In re Appraisal of Orchard Enterprises, Inc.: Court of Chancery Declines to Give Liquidation Preference of Preferred Stock Effect in Appraisal of Common Stock
September 5, 2012
In In re Appraisal of Orchard Enterprises, Inc., 2012 WL 2923305 (Del. Ch. July 18, 2012), the Court of Chancery, in a post-trial decision, determined that the petitioners, certain common stockholders of The Orchard Enterprises, Inc. (“Orchard”), were entitled to $4.67 per share, rather than the $2.05 per share they received in a going-private transaction.
Orchard is a specialty music company which primarily generates revenue through the retail sale of a catalog of licensed music through digital stores such as Amazon and iTunes. Prior to the going-private transaction, Orchard was traded on the NASDAQ stock exchange. A large block, around 40%, of Orchard’s common stock was owned by Dimensional Associates, LLC (“Dimensional”), which also owned nearly all of Orchard’s preferred stock. Because the preferred stock could vote on an as-converted basis, Dimensional controlled 53% of the voting power of Orchard’s outstanding stock.
In July 2010, Orchard’s common stockholders were cashed out for $2.05 per share in a merger with Dimensional (the “Merger”). The petitioners claimed that the value of each Orchard common share was $5.42 at the time of the Merger. Respondent Orchard maintained that the Merger was generous and that in fact each share of common stock was only worth $1.53. The Court stated that the primary issue behind the parties’ price disparity was whether a $25 million liquidation preference of Orchard’s preferred stock should be taken into account when valuing the common stock.
The certificate of designations governing Orchard’s preferred stock required payment of a $25 million liquidation preference to Dimensional in three circumstances: (i) a dissolution of the company, (ii) a sale of all or substantially all of Orchard’s assets leading to a liquidation, or (iii) a sale of control of Orchard to an “unrelated third party.” The Court held that the liquidation preference was not triggered by the Merger, noting that Dimensional still owned the preferred stock and could potentially receive the preference in the future.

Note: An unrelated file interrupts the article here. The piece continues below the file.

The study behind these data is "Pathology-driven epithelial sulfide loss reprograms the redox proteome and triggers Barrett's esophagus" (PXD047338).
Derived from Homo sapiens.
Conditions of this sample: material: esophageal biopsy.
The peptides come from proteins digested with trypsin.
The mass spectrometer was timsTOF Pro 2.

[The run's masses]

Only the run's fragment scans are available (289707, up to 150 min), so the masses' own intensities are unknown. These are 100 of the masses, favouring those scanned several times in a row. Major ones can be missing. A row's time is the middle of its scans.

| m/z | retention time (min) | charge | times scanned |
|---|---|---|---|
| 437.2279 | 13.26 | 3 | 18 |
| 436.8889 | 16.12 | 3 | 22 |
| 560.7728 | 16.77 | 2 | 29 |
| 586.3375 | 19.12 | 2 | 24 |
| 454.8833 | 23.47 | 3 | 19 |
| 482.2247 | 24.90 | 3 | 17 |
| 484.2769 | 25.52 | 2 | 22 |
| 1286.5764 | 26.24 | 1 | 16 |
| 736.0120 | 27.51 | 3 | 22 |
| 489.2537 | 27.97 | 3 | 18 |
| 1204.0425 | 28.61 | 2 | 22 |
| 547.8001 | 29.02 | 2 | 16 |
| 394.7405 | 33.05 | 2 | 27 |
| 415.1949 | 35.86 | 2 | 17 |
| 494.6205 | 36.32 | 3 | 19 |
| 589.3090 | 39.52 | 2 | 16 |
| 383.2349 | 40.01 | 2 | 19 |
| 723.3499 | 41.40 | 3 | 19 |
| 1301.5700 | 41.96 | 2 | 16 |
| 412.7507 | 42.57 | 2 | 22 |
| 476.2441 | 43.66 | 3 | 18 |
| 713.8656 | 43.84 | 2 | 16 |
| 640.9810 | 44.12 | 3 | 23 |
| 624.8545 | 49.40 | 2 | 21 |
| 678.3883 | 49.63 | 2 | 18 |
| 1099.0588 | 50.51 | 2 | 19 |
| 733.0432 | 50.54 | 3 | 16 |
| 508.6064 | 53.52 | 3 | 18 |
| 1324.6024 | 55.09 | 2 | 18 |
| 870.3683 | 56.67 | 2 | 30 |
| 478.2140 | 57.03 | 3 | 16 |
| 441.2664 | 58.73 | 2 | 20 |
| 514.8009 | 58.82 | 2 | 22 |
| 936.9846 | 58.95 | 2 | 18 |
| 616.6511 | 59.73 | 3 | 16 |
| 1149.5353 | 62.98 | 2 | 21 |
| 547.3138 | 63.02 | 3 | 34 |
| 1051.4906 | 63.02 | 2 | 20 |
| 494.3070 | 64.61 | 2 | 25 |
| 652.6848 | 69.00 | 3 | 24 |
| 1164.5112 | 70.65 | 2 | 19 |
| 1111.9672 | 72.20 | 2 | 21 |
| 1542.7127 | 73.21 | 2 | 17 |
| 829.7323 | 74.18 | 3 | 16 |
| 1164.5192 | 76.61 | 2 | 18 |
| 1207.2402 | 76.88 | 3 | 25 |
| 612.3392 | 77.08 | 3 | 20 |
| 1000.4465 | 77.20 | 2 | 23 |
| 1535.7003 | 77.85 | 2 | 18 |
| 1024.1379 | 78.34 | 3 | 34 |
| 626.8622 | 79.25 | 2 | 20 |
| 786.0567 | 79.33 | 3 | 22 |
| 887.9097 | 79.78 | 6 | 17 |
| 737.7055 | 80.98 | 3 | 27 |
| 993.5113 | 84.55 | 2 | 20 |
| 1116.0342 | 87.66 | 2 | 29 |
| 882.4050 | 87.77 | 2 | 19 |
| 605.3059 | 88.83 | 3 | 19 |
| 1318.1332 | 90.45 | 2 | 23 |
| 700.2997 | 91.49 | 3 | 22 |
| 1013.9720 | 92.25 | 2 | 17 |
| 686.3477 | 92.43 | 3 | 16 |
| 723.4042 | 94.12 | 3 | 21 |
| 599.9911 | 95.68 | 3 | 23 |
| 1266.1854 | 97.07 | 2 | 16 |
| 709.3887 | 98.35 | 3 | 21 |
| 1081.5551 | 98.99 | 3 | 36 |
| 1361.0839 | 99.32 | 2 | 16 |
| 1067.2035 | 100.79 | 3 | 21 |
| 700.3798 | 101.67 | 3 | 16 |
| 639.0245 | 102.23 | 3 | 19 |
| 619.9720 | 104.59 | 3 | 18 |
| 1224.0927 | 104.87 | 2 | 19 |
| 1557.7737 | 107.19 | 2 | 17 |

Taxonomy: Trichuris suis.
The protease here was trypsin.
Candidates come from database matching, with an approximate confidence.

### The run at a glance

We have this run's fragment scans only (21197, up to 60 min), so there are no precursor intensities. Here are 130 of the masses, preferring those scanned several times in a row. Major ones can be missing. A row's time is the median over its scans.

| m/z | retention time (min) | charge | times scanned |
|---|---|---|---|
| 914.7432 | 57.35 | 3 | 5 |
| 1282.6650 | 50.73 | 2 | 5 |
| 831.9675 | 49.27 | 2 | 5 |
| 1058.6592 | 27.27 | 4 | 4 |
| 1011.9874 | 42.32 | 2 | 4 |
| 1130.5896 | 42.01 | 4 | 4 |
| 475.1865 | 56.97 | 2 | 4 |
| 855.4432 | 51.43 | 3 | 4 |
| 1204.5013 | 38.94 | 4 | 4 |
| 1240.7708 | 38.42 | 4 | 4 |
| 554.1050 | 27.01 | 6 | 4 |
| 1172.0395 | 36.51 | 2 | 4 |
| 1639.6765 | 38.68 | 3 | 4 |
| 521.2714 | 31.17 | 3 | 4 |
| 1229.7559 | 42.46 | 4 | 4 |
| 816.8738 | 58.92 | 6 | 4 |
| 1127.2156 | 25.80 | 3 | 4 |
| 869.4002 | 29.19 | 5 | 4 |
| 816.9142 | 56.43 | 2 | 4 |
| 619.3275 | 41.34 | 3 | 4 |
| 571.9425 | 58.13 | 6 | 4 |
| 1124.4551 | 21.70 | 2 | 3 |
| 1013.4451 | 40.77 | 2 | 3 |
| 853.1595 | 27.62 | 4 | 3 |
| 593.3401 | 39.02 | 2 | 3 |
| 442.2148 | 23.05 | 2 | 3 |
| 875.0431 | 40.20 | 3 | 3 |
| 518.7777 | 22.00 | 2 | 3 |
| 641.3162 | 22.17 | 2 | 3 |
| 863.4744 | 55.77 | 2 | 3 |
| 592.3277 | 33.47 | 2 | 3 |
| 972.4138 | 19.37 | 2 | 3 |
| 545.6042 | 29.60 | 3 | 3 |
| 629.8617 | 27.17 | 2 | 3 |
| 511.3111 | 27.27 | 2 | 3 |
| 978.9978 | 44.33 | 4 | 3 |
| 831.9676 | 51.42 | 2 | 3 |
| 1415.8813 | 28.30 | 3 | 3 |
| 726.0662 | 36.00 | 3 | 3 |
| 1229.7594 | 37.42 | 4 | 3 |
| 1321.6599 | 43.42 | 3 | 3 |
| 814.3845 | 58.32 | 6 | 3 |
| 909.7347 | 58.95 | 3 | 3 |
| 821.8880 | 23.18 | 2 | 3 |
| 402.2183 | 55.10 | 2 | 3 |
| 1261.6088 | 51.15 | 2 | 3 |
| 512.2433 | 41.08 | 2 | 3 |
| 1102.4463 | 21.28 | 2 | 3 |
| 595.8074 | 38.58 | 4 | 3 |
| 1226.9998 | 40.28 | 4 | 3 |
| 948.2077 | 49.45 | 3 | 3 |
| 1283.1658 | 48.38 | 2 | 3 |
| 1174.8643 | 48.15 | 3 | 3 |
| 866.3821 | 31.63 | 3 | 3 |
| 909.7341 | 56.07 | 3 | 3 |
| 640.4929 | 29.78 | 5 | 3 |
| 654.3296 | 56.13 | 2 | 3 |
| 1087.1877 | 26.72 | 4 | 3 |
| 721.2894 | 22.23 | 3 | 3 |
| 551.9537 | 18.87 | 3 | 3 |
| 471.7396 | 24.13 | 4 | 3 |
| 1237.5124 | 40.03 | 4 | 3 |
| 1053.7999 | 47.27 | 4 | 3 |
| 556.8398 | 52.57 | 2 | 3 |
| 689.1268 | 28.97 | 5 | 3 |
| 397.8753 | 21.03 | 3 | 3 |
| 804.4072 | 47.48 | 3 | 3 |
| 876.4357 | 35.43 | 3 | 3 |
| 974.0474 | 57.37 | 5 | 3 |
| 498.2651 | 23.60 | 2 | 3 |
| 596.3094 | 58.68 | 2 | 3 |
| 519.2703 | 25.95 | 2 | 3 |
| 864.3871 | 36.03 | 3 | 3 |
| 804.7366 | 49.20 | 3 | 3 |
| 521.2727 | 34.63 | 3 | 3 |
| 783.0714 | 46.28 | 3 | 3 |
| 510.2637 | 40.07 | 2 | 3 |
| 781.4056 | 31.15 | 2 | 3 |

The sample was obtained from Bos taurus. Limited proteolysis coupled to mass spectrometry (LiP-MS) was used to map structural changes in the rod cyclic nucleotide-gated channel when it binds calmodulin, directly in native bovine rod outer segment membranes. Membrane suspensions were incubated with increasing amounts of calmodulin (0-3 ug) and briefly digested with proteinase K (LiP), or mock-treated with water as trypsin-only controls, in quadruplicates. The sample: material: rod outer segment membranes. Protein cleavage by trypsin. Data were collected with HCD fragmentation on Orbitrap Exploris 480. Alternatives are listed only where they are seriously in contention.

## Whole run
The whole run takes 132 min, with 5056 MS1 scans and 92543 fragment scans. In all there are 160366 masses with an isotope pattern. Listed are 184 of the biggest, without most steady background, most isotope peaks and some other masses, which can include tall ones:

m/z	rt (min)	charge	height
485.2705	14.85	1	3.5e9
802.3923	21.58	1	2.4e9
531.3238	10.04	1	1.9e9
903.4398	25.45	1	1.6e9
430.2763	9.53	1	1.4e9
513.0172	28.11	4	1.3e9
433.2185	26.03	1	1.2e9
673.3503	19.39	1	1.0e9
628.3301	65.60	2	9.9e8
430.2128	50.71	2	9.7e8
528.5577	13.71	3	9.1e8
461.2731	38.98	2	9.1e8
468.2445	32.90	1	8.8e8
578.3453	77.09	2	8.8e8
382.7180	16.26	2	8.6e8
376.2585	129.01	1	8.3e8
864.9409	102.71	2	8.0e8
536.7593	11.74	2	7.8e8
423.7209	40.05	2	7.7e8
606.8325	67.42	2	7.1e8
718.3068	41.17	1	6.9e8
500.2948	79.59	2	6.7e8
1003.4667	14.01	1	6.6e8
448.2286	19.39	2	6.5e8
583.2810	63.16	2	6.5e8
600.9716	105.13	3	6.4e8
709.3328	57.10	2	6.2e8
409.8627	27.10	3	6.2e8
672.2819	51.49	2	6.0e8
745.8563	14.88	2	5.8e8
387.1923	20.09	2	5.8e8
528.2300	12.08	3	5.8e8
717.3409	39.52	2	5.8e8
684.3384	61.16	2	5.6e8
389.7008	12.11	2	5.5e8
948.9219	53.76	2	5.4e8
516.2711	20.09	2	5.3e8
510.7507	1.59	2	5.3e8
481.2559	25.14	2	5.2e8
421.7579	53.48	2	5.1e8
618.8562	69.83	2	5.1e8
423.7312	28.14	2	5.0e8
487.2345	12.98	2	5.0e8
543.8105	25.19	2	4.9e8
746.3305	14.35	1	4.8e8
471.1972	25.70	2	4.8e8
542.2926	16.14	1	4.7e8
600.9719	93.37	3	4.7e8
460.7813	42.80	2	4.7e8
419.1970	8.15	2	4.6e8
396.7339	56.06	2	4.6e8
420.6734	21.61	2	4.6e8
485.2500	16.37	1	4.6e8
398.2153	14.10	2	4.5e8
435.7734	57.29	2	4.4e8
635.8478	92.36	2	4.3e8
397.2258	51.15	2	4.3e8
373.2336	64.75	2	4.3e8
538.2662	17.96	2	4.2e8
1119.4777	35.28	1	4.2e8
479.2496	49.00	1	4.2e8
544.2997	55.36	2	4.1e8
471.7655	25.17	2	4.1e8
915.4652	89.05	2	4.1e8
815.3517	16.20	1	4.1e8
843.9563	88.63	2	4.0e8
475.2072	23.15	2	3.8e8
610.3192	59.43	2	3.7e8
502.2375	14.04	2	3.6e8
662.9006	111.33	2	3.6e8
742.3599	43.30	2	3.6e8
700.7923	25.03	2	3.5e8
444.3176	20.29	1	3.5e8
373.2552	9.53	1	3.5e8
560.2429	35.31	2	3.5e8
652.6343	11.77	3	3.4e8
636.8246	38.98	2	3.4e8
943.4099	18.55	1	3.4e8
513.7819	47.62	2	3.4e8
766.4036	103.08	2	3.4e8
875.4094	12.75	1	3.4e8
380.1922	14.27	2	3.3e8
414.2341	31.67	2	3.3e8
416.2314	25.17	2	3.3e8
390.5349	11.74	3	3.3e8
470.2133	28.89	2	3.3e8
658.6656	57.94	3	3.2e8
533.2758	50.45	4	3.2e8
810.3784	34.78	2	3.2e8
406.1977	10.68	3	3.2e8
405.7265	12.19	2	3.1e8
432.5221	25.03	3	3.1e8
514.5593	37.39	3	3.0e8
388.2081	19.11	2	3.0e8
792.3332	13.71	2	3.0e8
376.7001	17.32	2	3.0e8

Despite the fact that the liquidation preference was not triggered, Orchard asserted that the Court was required to take the liquidation preference into account during the valuation process. Orchard first argued that the common stock could not be properly valued without subtracting the $25 million preference because the preference was implicitly a negotiated part of the Merger. The Court quickly rejected this argument as “non-factual.” The Court held that the plain terms of the preferred stock’s certificate of designations required the payment of the liquidation preference in only three scenarios, none of which the Merger triggered.
The Court also rejected Orchard’s “market-based” argument that the value of the common stock should be reduced because the liquidation preference effectively created a $25 million dollar liability that should be factored into the appraisal price. According to Orchard, the real-world implications of Dimensional’s voting control and contractual rights as a preferred stockholder made payment of the preference a near certainty.
Siding with petitioners, the Court concluded that Orchard’s position was wrong as a matter of law. The Court found that the untriggered contractual rights of the preferred stock reflected only speculative value. In the context of an appraisal proceeding, the Court held that it could not assign value to a liquidation preference based on the occurrence of uncertain future events that did not have to occur by any particular time.
Although acknowledging that this argument “may be grounded in market realities,” the Court held that it nonetheless conflicts with the Delaware Supreme Court’s determination that an appraisal must be focused on a company’s going-concern value. That is, the company must be valued without regard to the possibility of liquidation or other “post-merger events or … possible business combinations.” Thus, because the specific terms of the preferred stock’s certificate of designations were not triggered by the Merger, the voting control and other blocking rights of the preferred stock were not accorded any value.
After resolving the liquidation preference issue, the Court went on to resolve various disputes between the parties over the proper valuation methods and metrics. The Court rejected a comparable companies or precedent transaction analysis, instead relying on a discounted cash flow (“DCF”) analysis.
Of note to practitioners familiar with the Court’s treatment of DCF analyses, the Court commented on the appropriateness of using a supply-side premium as opposed to a historical equity risk premium. The Court noted that in Global GT LP v. Golden Telecom, Inc., 993 A.2d 497 (Del. Ch. 2010), aff’d, 11 A.3d 214 (Del. 2010), it discussed a perceived shift in the academic community to favoring the supply-side equity risk premium.